Privileged pleasure

The Kingfisher (Javeenbah Theatre Company)

Javeenbah Theatre, Nerang

May 26 – June 6

It is countryside England where Lady (Evelyn) Townsend (Viviane Gian) arrives from her dim husband’s funeral to revisit love long-ago lost with successful novelist and unconfirmed bachelor Sir Cecil Warburton (Chris Hawkins), who lives in his dotage by the river with his long-serving and dedicated, but also pompous and petulant butler Hawkins (Graham Scott). It is a privileged world of slippers, service bells and after-dinner drinks, but also one of unrealised dreams and concealed emotions, well-suited to the comedy of manners style that defines the Javeenbah Theatre Company’s “The Kingfisher”.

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William Douglas Home’s words are sometimes verbose but certainly witty, generating many a laugh in themselves, but especially when brought marvellously to life by the performances of each of the three-hander’s actors. Indeed, in the hands of this skilled cast, the script stands the story on its merit, meaning that the excessively detailed and stunning in-itself staging is not only unnecessary ,but at times distracting in its novelties, like water feature sounds of the river by the garden. And although costumes are on-point, conspicuously-aging makeup also sometimes make it difficult to focus solely on the story being shared. Still, where the humour is showing a little age, the cast has done a great job in exploiting every opportunity to general a laugh.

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Under Nathan Schulz’s direction, performances are excellent, especially in the physical scenes that start Act Two. Graham Scott makes it immediately clear that his character dislikes Evelyn’s sudden reappearance. Passive aggressive but also far from subtle, his perfectly-time reactions and expressive body language convey more than any words could. As the object of his abhorrence, Viviane Gian is perfect in her reluctance to let her guard down and initial oblivion to Hawkins’ taunts. However, it is Chris Hawkins who anchors the production with a natural and engaging performance as the tale’s protagonist, nostalgically wanting to recapture past days of kingfisher watching under the beech tree. And he is at his best in show of his range through eruption in an Act Two angry rant in response to Hawkins’ meddling into his marriage proposal to the new widow.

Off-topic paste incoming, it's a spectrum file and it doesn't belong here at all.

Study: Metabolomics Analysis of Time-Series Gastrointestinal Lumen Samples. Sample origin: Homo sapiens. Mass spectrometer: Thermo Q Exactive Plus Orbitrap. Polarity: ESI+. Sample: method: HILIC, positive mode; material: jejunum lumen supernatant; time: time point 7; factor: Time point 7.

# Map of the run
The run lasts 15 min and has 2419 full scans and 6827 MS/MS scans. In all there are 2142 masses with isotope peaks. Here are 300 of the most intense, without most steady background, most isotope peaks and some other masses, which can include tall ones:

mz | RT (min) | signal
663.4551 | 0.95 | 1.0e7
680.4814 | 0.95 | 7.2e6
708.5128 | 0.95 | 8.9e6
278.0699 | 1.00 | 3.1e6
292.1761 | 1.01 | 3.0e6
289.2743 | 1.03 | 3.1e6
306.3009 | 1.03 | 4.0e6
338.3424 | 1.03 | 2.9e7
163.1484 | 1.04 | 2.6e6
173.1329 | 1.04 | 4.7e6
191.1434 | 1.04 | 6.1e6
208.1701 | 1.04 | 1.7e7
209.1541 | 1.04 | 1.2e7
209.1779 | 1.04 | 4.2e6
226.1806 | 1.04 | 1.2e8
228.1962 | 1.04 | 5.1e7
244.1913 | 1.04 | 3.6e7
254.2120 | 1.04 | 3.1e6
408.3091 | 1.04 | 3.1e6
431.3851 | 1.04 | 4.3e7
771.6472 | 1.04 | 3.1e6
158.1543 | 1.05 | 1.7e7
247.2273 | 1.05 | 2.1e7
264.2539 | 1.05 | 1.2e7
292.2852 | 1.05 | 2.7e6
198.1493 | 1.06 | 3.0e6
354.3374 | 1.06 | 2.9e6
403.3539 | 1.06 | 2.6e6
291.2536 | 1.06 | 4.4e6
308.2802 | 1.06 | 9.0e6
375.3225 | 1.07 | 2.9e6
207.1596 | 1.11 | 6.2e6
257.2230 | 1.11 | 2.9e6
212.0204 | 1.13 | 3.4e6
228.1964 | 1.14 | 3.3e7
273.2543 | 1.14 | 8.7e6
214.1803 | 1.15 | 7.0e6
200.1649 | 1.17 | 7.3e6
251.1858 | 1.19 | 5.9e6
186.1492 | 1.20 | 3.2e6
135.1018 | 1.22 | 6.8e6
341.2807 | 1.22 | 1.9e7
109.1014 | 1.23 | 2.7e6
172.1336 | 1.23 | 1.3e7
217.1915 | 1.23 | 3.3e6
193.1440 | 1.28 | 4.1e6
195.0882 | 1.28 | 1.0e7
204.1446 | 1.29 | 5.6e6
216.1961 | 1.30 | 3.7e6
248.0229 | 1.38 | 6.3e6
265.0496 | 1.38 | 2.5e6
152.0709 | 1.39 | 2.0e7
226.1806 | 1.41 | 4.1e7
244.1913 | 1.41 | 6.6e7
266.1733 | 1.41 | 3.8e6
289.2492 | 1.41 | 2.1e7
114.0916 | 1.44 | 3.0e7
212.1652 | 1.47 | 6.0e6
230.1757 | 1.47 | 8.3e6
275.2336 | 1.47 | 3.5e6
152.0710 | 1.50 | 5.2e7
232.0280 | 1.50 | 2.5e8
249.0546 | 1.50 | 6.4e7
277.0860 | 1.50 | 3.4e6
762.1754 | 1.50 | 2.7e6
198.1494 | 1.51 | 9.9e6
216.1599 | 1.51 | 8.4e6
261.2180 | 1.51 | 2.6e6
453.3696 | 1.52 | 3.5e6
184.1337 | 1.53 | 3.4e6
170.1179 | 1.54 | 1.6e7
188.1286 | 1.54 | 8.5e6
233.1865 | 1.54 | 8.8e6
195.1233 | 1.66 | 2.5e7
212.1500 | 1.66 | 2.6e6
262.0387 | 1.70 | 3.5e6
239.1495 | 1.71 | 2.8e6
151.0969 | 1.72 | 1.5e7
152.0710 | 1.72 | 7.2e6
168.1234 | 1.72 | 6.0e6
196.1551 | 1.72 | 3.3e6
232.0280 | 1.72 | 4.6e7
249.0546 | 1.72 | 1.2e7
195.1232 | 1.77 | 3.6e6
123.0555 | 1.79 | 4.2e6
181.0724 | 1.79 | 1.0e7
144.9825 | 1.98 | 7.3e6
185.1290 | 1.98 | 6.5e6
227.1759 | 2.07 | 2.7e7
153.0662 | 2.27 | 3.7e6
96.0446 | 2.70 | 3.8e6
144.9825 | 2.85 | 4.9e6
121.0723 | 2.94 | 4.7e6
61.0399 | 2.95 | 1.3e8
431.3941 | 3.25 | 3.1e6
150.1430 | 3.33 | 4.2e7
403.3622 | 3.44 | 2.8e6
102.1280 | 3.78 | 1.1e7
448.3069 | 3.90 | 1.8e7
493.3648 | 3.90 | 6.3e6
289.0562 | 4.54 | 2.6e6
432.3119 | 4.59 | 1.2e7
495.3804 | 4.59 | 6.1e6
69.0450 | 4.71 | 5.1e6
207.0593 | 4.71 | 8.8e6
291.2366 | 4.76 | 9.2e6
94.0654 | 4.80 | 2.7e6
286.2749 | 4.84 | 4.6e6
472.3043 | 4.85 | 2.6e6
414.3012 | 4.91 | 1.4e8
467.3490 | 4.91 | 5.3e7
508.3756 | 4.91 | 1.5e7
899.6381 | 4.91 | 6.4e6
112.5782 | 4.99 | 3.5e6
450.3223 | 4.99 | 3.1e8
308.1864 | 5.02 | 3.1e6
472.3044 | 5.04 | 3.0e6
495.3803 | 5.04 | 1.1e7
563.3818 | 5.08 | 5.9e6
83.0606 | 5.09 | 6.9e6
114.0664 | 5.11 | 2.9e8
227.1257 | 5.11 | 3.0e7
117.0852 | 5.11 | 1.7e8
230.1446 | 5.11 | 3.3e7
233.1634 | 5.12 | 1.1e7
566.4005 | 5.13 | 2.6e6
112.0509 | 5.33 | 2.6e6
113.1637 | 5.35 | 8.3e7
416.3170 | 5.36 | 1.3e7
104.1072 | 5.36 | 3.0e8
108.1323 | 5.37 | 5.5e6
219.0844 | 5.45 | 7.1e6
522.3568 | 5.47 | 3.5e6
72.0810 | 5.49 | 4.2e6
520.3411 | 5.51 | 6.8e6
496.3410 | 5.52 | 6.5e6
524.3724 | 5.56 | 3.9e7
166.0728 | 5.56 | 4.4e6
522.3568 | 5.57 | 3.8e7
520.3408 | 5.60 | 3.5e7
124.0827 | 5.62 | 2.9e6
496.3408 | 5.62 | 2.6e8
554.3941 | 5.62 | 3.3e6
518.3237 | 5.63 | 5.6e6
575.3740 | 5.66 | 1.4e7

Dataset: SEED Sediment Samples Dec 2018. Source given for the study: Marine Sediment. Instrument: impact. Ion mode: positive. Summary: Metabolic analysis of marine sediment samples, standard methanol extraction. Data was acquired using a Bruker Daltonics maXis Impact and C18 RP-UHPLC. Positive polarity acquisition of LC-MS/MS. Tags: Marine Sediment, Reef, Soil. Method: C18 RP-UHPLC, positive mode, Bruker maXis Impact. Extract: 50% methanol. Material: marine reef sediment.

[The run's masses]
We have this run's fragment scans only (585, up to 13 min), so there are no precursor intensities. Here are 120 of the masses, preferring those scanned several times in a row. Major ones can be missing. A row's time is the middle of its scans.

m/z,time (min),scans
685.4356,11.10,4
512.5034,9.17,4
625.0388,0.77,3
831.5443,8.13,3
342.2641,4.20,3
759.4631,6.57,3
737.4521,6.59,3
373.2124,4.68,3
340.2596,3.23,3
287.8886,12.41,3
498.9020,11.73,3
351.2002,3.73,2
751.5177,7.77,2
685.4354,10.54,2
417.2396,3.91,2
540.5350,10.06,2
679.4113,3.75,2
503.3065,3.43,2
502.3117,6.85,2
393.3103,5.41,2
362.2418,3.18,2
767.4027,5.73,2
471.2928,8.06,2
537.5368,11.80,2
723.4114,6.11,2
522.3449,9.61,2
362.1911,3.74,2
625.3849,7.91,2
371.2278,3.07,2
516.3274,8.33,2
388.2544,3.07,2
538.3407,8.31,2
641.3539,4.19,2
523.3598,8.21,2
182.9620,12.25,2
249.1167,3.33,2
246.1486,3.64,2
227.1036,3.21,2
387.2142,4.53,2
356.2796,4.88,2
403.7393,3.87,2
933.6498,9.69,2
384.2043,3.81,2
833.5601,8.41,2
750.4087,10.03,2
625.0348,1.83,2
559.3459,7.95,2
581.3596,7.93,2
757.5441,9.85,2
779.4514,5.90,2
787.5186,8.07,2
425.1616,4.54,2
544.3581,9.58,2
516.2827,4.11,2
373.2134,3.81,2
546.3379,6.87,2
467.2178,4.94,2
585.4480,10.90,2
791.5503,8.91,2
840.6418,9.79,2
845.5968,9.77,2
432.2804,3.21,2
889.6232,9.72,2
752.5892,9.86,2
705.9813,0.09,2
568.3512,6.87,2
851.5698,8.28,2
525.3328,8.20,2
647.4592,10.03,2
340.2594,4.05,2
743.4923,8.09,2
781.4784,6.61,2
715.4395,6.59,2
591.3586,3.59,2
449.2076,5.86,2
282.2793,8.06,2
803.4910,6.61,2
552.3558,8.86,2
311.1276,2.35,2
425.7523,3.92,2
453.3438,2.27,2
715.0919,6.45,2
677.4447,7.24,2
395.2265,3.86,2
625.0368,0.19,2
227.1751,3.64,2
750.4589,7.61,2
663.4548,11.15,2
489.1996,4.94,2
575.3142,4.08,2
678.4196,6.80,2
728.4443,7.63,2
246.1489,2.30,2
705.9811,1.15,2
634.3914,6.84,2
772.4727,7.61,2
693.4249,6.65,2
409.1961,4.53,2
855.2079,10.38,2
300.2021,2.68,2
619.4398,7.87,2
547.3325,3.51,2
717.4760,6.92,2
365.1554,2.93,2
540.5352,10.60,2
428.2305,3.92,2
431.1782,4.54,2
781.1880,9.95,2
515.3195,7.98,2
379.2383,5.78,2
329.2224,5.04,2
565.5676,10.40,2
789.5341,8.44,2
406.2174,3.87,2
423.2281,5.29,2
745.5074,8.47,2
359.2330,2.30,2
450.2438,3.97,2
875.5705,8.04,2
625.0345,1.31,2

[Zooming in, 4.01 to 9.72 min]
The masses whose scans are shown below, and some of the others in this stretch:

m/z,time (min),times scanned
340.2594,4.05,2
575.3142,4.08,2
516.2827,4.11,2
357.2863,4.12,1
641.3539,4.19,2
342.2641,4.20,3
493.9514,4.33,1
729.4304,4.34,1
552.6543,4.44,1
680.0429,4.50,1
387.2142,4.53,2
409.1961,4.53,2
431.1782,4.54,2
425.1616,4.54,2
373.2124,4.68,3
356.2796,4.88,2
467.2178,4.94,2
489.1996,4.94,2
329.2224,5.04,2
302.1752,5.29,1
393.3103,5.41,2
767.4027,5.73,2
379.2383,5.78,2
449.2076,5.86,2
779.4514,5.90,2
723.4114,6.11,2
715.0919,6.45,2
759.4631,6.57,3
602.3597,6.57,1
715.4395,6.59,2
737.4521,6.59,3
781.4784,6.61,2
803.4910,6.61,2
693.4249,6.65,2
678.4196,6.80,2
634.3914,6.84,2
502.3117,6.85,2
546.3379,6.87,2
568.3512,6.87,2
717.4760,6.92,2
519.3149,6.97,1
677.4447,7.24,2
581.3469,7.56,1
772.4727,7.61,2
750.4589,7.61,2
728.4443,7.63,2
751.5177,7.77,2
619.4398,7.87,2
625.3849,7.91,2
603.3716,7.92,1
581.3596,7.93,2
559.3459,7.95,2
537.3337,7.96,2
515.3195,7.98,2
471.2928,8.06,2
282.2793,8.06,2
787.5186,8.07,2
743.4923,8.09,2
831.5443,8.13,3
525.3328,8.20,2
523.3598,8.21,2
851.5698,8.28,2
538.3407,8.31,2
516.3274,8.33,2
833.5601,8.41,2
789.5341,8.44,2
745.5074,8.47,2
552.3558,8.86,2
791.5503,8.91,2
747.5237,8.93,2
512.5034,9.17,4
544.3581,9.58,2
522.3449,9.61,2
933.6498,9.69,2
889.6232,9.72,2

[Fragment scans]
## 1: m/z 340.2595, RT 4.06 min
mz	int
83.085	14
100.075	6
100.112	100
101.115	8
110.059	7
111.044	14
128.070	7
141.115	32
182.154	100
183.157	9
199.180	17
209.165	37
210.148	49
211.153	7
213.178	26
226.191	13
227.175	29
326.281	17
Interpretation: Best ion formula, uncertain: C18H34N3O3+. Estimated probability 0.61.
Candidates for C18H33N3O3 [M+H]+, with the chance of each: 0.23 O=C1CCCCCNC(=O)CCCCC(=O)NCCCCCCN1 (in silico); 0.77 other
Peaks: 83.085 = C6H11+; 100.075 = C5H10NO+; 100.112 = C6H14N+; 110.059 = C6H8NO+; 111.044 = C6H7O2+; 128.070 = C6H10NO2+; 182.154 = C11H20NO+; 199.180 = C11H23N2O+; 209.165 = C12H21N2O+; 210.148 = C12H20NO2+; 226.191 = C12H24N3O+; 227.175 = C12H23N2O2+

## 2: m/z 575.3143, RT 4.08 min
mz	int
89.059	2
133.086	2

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“The Kingfisher” is a delightfully British story, yet its light-hearted examination of the need for person fulfilment is so universal as to engender audience contemplation long after the show’s finish. In the hands of Javeenbah Theatre Company, both its story and its message are pleasantly brought to life, making it easy to appreciate its characters’ wants to chase a second summer despite having had the first flush of youth long ago pass by. For an entertaining experience in a comfortable theatre, “The Kingfisher” at Javeenbah is best not missed.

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